DETROIT: A Volkswagen engineer who had a key role in the company’s diesel emissions scandal was sentenced Friday to more than three years in prison and a $200,000 fine, a steeper punishment than prosecutors requested.
James Robert Liang, 63, knew the German automaker was cheating and worked to cover it up, U.S. District Court Judge Sean Cox said during the sentencing hearing in Detroit. The judge imposed a 40-month prison sentence.
“The conspiracy perpetrated a massive … and stunning fraud on the American consumer that attacked and destroyed the very foundation of our economic system,” Cox said.
Liang, who faces deportation to Germany upon his release from prison, declined to speak on his own behalf Friday. Prosecutors had requested a 36-month prison term and a $20,000 fine.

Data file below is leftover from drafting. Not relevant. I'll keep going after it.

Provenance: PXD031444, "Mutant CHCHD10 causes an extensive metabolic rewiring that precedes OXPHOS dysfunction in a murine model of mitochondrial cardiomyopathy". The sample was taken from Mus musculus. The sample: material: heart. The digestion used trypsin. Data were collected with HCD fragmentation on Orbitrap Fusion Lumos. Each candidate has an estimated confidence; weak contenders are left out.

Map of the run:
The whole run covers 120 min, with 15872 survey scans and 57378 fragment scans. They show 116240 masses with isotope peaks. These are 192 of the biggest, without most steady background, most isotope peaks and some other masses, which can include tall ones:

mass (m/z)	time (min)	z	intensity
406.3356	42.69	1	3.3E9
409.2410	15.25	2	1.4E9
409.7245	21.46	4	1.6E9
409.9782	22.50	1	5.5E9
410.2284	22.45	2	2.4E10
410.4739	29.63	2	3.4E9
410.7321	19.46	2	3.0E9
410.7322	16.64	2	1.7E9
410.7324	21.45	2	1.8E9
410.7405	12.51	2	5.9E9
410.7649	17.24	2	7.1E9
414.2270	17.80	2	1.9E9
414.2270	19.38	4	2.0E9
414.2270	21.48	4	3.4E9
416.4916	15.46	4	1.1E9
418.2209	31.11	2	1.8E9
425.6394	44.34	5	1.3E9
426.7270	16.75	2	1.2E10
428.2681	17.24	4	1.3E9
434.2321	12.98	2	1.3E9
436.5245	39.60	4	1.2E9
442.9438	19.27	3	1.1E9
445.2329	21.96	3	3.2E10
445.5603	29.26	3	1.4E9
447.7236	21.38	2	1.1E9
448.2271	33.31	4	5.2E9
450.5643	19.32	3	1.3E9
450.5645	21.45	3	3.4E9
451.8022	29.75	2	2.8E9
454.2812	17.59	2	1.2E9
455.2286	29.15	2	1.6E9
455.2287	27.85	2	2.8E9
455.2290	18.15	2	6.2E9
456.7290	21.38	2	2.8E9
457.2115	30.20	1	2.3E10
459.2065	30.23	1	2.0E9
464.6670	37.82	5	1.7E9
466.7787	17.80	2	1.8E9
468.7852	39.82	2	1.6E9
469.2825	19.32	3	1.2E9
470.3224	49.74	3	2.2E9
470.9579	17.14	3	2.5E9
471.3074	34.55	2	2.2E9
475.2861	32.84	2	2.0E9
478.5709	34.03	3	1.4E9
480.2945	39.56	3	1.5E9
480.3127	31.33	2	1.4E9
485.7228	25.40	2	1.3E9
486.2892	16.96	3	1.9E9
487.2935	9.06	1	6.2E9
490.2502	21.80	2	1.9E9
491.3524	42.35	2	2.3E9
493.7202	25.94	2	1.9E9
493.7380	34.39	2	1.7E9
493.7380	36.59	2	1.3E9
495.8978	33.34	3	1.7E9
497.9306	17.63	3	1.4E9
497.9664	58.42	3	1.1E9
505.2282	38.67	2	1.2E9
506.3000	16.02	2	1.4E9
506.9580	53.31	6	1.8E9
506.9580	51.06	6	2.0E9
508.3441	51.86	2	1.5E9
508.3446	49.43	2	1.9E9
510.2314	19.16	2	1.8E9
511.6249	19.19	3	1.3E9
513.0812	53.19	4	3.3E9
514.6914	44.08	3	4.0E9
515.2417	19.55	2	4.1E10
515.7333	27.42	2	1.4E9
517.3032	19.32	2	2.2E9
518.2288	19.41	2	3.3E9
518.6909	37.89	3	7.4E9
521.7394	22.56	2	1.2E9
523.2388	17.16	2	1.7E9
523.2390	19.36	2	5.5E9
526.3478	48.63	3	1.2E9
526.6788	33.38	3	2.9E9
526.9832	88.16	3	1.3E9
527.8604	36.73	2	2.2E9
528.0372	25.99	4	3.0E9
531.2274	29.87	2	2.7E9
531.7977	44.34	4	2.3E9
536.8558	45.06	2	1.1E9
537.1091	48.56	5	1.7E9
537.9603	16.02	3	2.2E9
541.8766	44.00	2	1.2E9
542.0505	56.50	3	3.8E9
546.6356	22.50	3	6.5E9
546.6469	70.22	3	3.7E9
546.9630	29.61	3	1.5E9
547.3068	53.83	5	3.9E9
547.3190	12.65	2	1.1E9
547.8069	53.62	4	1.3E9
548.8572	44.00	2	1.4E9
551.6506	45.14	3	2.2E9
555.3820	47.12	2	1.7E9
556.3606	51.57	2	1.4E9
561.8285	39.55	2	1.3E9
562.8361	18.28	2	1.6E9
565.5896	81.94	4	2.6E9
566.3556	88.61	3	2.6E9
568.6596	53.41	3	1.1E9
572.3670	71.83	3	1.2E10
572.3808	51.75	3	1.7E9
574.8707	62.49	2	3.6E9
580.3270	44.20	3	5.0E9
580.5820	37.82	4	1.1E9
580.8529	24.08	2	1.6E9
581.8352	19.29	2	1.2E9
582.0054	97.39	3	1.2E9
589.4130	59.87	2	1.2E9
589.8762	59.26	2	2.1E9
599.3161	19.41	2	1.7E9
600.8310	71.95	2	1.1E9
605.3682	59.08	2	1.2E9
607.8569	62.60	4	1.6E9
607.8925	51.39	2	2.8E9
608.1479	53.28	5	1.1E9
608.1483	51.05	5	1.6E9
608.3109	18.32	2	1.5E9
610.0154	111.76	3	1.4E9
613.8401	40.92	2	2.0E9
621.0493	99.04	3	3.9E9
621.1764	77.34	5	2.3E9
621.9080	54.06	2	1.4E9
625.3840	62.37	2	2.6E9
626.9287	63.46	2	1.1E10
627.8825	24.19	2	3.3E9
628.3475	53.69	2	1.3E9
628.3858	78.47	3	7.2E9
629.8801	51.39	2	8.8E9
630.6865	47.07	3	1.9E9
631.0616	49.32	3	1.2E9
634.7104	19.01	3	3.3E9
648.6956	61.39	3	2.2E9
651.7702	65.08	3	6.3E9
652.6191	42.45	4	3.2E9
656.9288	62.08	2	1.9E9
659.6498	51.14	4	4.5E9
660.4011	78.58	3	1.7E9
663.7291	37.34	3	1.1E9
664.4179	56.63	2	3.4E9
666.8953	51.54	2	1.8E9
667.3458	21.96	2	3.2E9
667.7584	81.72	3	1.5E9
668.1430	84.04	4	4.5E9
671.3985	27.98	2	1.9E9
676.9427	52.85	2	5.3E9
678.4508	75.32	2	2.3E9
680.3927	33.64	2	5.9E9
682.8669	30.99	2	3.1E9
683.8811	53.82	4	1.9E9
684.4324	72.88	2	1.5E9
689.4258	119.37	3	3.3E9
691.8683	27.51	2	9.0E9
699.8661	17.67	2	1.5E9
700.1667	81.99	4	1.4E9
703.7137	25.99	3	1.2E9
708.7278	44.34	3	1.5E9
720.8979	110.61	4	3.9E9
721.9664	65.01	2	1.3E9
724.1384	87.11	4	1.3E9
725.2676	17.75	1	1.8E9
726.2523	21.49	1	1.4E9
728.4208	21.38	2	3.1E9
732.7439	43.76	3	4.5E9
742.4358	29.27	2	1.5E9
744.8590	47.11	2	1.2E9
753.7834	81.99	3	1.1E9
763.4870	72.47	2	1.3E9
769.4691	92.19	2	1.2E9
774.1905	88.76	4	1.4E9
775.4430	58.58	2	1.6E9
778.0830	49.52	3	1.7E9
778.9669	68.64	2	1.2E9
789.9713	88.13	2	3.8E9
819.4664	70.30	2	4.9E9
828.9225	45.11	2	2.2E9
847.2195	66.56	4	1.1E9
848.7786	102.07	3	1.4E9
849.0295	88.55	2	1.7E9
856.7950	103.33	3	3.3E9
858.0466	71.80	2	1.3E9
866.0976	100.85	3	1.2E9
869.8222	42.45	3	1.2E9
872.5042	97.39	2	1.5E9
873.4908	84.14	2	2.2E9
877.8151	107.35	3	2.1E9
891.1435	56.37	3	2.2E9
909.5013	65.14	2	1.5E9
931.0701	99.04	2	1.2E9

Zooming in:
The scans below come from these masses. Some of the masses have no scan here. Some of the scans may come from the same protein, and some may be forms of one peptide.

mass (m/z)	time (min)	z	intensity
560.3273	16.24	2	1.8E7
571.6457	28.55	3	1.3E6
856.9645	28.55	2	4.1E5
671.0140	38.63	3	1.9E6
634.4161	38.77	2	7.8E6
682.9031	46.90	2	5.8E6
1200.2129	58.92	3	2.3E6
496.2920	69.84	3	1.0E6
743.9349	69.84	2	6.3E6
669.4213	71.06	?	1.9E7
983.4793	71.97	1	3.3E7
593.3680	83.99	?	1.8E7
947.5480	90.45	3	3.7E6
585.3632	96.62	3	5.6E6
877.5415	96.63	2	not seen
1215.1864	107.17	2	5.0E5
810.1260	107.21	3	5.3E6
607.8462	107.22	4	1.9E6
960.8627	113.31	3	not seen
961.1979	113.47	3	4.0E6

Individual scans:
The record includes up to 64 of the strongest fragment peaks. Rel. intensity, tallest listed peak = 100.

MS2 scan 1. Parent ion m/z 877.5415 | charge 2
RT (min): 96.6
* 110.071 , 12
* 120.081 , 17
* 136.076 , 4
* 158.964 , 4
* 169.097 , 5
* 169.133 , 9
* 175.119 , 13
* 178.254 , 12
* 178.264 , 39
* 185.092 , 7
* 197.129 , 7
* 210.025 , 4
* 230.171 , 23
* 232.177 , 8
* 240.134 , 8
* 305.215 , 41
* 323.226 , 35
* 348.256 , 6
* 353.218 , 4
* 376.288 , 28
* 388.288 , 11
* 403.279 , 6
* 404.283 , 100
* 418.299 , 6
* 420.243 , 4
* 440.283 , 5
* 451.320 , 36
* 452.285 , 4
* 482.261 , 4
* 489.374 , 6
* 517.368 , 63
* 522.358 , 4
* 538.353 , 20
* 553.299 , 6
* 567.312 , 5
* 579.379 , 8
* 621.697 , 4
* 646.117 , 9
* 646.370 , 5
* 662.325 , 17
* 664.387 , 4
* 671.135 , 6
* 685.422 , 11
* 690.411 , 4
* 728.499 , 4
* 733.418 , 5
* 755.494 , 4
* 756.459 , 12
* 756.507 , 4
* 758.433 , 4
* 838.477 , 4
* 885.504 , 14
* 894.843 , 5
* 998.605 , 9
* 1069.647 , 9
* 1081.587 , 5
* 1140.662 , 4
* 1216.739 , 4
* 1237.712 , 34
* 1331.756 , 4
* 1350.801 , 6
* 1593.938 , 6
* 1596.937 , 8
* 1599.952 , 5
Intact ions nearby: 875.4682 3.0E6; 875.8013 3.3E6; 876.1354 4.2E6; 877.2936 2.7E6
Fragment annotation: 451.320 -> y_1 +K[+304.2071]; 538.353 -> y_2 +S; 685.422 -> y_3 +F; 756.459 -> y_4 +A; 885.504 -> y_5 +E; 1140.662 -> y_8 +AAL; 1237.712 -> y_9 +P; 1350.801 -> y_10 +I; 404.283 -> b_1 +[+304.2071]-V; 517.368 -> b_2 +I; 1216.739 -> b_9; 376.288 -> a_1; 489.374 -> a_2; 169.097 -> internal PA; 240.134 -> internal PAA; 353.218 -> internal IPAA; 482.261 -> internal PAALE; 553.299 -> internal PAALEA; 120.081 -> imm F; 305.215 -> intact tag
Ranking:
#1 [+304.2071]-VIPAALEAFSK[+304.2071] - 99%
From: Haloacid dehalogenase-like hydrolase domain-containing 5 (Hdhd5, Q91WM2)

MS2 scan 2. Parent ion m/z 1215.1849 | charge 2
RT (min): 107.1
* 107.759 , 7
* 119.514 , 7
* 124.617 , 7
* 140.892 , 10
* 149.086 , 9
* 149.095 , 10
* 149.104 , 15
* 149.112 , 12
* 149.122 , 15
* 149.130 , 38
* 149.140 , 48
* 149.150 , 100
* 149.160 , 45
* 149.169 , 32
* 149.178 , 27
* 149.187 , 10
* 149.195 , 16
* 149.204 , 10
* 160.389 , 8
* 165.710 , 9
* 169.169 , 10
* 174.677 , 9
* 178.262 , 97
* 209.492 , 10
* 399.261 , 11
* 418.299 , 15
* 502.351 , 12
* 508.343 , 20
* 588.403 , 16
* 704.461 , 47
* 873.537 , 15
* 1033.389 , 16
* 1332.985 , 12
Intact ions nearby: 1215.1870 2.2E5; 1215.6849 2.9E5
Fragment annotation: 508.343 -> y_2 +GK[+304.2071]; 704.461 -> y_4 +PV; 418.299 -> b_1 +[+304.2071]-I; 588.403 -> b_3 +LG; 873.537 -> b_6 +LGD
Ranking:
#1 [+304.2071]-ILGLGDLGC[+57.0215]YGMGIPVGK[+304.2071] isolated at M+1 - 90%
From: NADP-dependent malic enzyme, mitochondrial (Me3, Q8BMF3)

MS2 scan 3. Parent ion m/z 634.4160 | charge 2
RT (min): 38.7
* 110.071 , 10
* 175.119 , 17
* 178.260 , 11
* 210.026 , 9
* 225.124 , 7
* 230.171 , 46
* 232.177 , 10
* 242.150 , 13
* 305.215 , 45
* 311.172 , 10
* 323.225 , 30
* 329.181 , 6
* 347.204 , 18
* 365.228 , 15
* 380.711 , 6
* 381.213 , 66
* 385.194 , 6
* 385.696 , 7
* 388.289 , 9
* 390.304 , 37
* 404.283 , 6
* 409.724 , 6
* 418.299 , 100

Prosecutors said Liang was aware that VW used software to cheat U.S. emission rules on nearly 600,000 diesel vehicles. His lawyer said he’s not “greedy or immoral” but followed orders to keep his job and support his family.
“What occurred here was wrong,” defense attorney Daniel Nixon said. “But he wasn’t the mastermind. He was not motivated by greed.”
Liang pleaded guilty last year to one count of conspiracy to defraud the government and agreed to cooperate with investigators. Liang had asked the judge to consider a sentence of probation and 1,500 hours of community service.
He is one of two VW employees to plead guilty, although others charged in the case are in Germany and out of reach.